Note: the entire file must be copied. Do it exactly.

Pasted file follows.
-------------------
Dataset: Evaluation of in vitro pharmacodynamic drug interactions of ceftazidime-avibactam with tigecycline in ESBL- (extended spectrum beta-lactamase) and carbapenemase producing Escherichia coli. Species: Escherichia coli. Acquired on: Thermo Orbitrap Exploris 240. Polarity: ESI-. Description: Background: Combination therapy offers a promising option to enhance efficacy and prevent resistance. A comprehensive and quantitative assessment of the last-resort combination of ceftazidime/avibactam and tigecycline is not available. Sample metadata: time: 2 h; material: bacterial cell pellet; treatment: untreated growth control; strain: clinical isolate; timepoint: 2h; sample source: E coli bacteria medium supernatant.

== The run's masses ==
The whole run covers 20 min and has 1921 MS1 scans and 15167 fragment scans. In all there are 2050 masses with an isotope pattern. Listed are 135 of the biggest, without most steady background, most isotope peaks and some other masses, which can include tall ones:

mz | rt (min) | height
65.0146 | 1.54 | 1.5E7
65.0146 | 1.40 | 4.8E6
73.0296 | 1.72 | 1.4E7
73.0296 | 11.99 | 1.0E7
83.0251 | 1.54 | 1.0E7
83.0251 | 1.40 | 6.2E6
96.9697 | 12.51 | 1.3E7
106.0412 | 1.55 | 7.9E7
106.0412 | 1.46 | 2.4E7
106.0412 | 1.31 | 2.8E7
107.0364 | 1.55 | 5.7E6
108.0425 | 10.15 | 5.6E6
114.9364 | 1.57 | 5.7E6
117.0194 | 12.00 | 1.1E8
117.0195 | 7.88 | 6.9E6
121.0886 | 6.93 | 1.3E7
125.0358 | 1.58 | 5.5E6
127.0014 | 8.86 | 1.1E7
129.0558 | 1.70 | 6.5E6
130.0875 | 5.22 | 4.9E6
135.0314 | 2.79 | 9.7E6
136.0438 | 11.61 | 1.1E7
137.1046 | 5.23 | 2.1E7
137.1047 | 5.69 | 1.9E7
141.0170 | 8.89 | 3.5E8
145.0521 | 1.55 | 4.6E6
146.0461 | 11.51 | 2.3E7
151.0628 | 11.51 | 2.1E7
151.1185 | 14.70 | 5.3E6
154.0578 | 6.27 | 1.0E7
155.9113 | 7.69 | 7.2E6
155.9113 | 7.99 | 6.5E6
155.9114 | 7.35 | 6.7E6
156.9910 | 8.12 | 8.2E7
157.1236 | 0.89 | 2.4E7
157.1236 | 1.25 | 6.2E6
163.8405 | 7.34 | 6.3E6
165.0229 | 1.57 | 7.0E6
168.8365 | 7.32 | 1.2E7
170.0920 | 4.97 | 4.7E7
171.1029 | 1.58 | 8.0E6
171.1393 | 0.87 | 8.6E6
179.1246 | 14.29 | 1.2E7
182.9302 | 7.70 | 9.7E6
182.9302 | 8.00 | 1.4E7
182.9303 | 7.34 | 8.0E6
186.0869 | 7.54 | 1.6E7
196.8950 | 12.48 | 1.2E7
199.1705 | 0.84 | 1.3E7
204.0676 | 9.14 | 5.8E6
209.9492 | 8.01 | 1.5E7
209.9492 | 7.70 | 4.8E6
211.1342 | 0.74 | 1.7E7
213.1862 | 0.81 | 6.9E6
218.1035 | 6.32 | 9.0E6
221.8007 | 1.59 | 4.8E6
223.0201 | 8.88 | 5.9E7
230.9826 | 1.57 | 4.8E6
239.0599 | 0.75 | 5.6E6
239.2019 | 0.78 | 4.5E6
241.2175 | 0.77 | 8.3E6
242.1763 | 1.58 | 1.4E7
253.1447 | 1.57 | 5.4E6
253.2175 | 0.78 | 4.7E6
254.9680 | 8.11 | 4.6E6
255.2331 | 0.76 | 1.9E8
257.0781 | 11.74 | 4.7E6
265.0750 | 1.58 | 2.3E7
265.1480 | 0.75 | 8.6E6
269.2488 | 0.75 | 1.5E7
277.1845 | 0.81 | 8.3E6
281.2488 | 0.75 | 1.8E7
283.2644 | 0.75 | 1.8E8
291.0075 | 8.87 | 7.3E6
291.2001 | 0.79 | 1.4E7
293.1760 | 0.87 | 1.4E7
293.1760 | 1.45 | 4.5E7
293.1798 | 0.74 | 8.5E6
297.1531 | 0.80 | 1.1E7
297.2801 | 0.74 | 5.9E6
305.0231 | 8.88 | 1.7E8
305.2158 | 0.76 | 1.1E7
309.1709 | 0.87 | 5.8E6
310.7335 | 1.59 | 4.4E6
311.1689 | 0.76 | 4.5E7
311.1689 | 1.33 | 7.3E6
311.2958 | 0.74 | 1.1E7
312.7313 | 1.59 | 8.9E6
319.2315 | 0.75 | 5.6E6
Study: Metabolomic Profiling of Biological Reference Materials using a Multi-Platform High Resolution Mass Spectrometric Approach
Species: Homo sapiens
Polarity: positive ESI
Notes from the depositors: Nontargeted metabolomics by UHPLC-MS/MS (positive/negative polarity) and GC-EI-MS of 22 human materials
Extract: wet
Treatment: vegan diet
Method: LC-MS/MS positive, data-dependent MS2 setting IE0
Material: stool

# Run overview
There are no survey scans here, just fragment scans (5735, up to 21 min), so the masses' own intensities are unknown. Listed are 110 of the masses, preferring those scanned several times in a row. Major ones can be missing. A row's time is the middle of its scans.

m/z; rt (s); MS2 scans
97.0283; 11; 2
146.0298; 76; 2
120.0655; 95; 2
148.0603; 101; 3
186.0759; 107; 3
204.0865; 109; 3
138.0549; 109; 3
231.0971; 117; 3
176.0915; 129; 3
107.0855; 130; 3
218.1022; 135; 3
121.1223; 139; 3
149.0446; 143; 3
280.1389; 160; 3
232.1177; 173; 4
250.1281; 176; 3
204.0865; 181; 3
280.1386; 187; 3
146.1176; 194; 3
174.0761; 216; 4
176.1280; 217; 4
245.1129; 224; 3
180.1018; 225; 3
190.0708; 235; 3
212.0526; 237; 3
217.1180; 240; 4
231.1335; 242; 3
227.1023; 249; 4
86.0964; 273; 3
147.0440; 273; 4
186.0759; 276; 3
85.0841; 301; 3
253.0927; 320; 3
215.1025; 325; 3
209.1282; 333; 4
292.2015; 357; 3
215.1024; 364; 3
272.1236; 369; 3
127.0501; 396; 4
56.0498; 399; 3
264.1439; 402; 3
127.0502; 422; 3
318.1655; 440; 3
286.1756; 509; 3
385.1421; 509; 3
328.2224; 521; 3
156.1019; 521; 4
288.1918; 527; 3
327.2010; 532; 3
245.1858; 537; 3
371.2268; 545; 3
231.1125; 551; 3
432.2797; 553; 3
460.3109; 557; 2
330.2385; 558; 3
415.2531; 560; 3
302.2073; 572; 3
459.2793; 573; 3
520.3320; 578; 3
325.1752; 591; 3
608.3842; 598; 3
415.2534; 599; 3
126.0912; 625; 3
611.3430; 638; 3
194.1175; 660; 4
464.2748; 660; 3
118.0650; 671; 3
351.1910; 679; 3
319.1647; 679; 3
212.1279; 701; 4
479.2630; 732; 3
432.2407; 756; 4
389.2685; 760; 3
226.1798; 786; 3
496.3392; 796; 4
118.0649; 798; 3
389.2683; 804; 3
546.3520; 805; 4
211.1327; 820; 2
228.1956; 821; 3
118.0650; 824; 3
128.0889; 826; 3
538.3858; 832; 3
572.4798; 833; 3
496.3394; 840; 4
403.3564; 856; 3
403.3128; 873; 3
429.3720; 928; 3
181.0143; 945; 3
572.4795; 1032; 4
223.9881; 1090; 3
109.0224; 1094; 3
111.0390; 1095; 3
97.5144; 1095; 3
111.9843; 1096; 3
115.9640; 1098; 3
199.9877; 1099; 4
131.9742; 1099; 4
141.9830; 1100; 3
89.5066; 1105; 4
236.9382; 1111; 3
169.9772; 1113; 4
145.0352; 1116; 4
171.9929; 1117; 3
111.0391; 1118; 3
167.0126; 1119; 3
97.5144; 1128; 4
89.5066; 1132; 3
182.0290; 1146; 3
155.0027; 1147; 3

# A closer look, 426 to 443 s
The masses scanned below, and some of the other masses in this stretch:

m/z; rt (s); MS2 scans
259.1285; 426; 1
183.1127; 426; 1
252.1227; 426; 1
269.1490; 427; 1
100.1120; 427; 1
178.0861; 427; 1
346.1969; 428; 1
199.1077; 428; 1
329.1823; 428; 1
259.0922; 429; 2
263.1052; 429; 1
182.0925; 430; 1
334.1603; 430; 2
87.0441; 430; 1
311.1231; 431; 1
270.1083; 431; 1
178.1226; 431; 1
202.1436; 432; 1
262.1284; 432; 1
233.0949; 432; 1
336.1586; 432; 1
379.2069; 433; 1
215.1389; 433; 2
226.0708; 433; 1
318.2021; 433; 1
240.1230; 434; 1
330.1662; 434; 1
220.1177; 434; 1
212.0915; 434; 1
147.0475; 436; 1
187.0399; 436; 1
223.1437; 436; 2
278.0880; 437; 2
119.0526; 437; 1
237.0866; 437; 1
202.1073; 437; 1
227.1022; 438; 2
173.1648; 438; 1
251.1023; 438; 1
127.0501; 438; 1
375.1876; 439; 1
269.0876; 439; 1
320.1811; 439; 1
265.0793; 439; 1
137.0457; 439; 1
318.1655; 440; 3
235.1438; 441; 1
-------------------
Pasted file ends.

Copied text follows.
Dataset: Evaluation of in vitro pharmacodynamic drug interactions of ceftazidime-avibactam with tigecycline in ESBL- (extended spectrum beta-lactamase) and carbapenemase producing Escherichia coli. Species: Escherichia coli. Acquired on: Thermo Orbitrap Exploris 240. Polarity: ESI-. Description: Background: Combination therapy offers a promising option to enhance efficacy and prevent resistance. A comprehensive and quantitative assessment of the last-resort combination of ceftazidime/avibactam and tigecycline is not available. Sample metadata: time: 2 h; material: bacterial cell pellet; treatment: untreated growth control; strain: clinical isolate; timepoint: 2h; sample source: E coli bacteria medium supernatant.

== The run's masses ==
The whole run covers 20 min and has 1921 MS1 scans and 15167 fragment scans. In all there are 2050 masses with an isotope pattern. Listed are 135 of the biggest, without most steady background, most isotope peaks and some other masses, which can include tall ones:

mz | rt (min) | height
65.0146 | 1.54 | 1.5E7
65.0146 | 1.40 | 4.8E6
73.0296 | 1.72 | 1.4E7
73.0296 | 11.99 | 1.0E7
83.0251 | 1.54 | 1.0E7
83.0251 | 1.40 | 6.2E6
96.9697 | 12.51 | 1.3E7
106.0412 | 1.55 | 7.9E7
106.0412 | 1.46 | 2.4E7
106.0412 | 1.31 | 2.8E7
107.0364 | 1.55 | 5.7E6
108.0425 | 10.15 | 5.6E6
114.9364 | 1.57 | 5.7E6
117.0194 | 12.00 | 1.1E8
117.0195 | 7.88 | 6.9E6
121.0886 | 6.93 | 1.3E7
125.0358 | 1.58 | 5.5E6
127.0014 | 8.86 | 1.1E7
129.0558 | 1.70 | 6.5E6
130.0875 | 5.22 | 4.9E6
135.0314 | 2.79 | 9.7E6
136.0438 | 11.61 | 1.1E7
137.1046 | 5.23 | 2.1E7
137.1047 | 5.69 | 1.9E7
141.0170 | 8.89 | 3.5E8
145.0521 | 1.55 | 4.6E6
146.0461 | 11.51 | 2.3E7
151.0628 | 11.51 | 2.1E7
151.1185 | 14.70 | 5.3E6
154.0578 | 6.27 | 1.0E7
155.9113 | 7.69 | 7.2E6
155.9113 | 7.99 | 6.5E6
155.9114 | 7.35 | 6.7E6
156.9910 | 8.12 | 8.2E7
157.1236 | 0.89 | 2.4E7
157.1236 | 1.25 | 6.2E6
163.8405 | 7.34 | 6.3E6
165.0229 | 1.57 | 7.0E6
168.8365 | 7.32 | 1.2E7
170.0920 | 4.97 | 4.7E7
171.1029 | 1.58 | 8.0E6
171.1393 | 0.87 | 8.6E6
179.1246 | 14.29 | 1.2E7
182.9302 | 7.70 | 9.7E6
182.9302 | 8.00 | 1.4E7
182.9303 | 7.34 | 8.0E6
186.0869 | 7.54 | 1.6E7
196.8950 | 12.48 | 1.2E7
199.1705 | 0.84 | 1.3E7
204.0676 | 9.14 | 5.8E6
209.9492 | 8.01 | 1.5E7
209.9492 | 7.70 | 4.8E6
211.1342 | 0.74 | 1.7E7
213.1862 | 0.81 | 6.9E6
218.1035 | 6.32 | 9.0E6
221.8007 | 1.59 | 4.8E6
223.0201 | 8.88 | 5.9E7
230.9826 | 1.57 | 4.8E6
239.0599 | 0.75 | 5.6E6
239.2019 | 0.78 | 4.5E6
241.2175 | 0.77 | 8.3E6
242.1763 | 1.58 | 1.4E7
253.1447 | 1.57 | 5.4E6
253.2175 | 0.78 | 4.7E6
254.9680 | 8.11 | 4.6E6
255.2331 | 0.76 | 1.9E8
257.0781 | 11.74 | 4.7E6
265.0750 | 1.58 | 2.3E7
265.1480 | 0.75 | 8.6E6
269.2488 | 0.75 | 1.5E7
277.1845 | 0.81 | 8.3E6
281.2488 | 0.75 | 1.8E7
283.2644 | 0.75 | 1.8E8
291.0075 | 8.87 | 7.3E6
291.2001 | 0.79 | 1.4E7
293.1760 | 0.87 | 1.4E7
293.1760 | 1.45 | 4.5E7
293.1798 | 0.74 | 8.5E6
297.1531 | 0.80 | 1.1E7
297.2801 | 0.74 | 5.9E6
305.0231 | 8.88 | 1.7E8
305.2158 | 0.76 | 1.1E7
309.1709 | 0.87 | 5.8E6
310.7335 | 1.59 | 4.4E6
311.1689 | 0.76 | 4.5E7
311.1689 | 1.33 | 7.3E6
311.2958 | 0.74 | 1.1E7
312.7313 | 1.59 | 8.9E6
319.2315 | 0.75 | 5.6E6
Study: Metabolomic Profiling of Biological Reference Materials using a Multi-Platform High Resolution Mass Spectrometric Approach
Species: Homo sapiens
Polarity: positive ESI
Notes from the depositors: Nontargeted metabolomics by UHPLC-MS/MS (positive/negative polarity) and GC-EI-MS of 22 human materials
Extract: wet
Treatment: vegan diet
Method: LC-MS/MS positive, data-dependent MS2 setting IE0
Material: stool

# Run overview
There are no survey scans here, just fragment scans (5735, up to 21 min), so the masses' own intensities are unknown. Listed are 110 of the masses, preferring those scanned several times in a row. Major ones can be missing. A row's time is the middle of its scans.

m/z; rt (s); MS2 scans
97.0283; 11; 2
146.0298; 76; 2
120.0655; 95; 2
148.0603; 101; 3
186.0759; 107; 3
204.0865; 109; 3
138.0549; 109; 3
231.0971; 117; 3
176.0915; 129; 3
107.0855; 130; 3
218.1022; 135; 3
121.1223; 139; 3
149.0446; 143; 3
280.1389; 160; 3
232.1177; 173; 4
250.1281; 176; 3
204.0865; 181; 3
280.1386; 187; 3
146.1176; 194; 3
174.0761; 216; 4
176.1280; 217; 4
245.1129; 224; 3
180.1018; 225; 3
190.0708; 235; 3
212.0526; 237; 3
217.1180; 240; 4
231.1335; 242; 3
227.1023; 249; 4
86.0964; 273; 3
147.0440; 273; 4
186.0759; 276; 3
85.0841; 301; 3
253.0927; 320; 3
215.1025; 325; 3
209.1282; 333; 4
292.2015; 357; 3
215.1024; 364; 3
272.1236; 369; 3
127.0501; 396; 4
56.0498; 399; 3
264.1439; 402; 3
127.0502; 422; 3
318.1655; 440; 3
286.1756; 509; 3
385.1421; 509; 3
328.2224; 521; 3
156.1019; 521; 4
288.1918; 527; 3
327.2010; 532; 3
245.1858; 537; 3
371.2268; 545; 3
231.1125; 551; 3
432.2797; 553; 3
460.3109; 557; 2
330.2385; 558; 3
415.2531; 560; 3
302.2073; 572; 3
459.2793; 573; 3
520.3320; 578; 3
325.1752; 591; 3
608.3842; 598; 3
415.2534; 599; 3
126.0912; 625; 3
611.3430; 638; 3
194.1175; 660; 4
464.2748; 660; 3
118.0650; 671; 3
351.1910; 679; 3
319.1647; 679; 3
212.1279; 701; 4
479.2630; 732; 3
432.2407; 756; 4
389.2685; 760; 3
226.1798; 786; 3
496.3392; 796; 4
118.0649; 798; 3
389.2683; 804; 3
546.3520; 805; 4
211.1327; 820; 2
228.1956; 821; 3
118.0650; 824; 3
128.0889; 826; 3
538.3858; 832; 3
572.4798; 833; 3
496.3394; 840; 4
403.3564; 856; 3
403.3128; 873; 3
429.3720; 928; 3
181.0143; 945; 3
572.4795; 1032; 4
223.9881; 1090; 3
109.0224; 1094; 3
111.0390; 1095; 3
97.5144; 1095; 3
111.9843; 1096; 3
115.9640; 1098; 3
199.9877; 1099; 4
131.9742; 1099; 4
141.9830; 1100; 3
89.5066; 1105; 4
236.9382; 1111; 3
169.9772; 1113; 4
145.0352; 1116; 4
171.9929; 1117; 3
111.0391; 1118; 3
167.0126; 1119; 3
97.5144; 1128; 4
89.5066; 1132; 3
182.0290; 1146; 3
155.0027; 1147; 3

# A closer look, 426 to 443 s
The masses scanned below, and some of the other masses in this stretch:

m/z; rt (s); MS2 scans
259.1285; 426; 1
183.1127; 426; 1
252.1227; 426; 1
269.1490; 427; 1
100.1120; 427; 1
178.0861; 427; 1
346.1969; 428; 1
199.1077; 428; 1
329.1823; 428; 1
259.0922; 429; 2
263.1052; 429; 1
182.0925; 430; 1
334.1603; 430; 2
87.0441; 430; 1
311.1231; 431; 1
270.1083; 431; 1
178.1226; 431; 1
202.1436; 432; 1
262.1284; 432; 1
233.0949; 432; 1
336.1586; 432; 1
379.2069; 433; 1
215.1389; 433; 2
226.0708; 433; 1
318.2021; 433; 1
240.1230; 434; 1
330.1662; 434; 1
220.1177; 434; 1
212.0915; 434; 1
147.0475; 436; 1
187.0399; 436; 1
223.1437; 436; 2
278.0880; 437; 2
119.0526; 437; 1
237.0866; 437; 1
202.1073; 437; 1
227.1022; 438; 2
173.1648; 438; 1
251.1023; 438; 1
127.0501; 438; 1
375.1876; 439; 1
269.0876; 439; 1
320.1811; 439; 1
265.0793; 439; 1
137.0457; 439; 1
318.1655; 440; 3
235.1438; 441; 1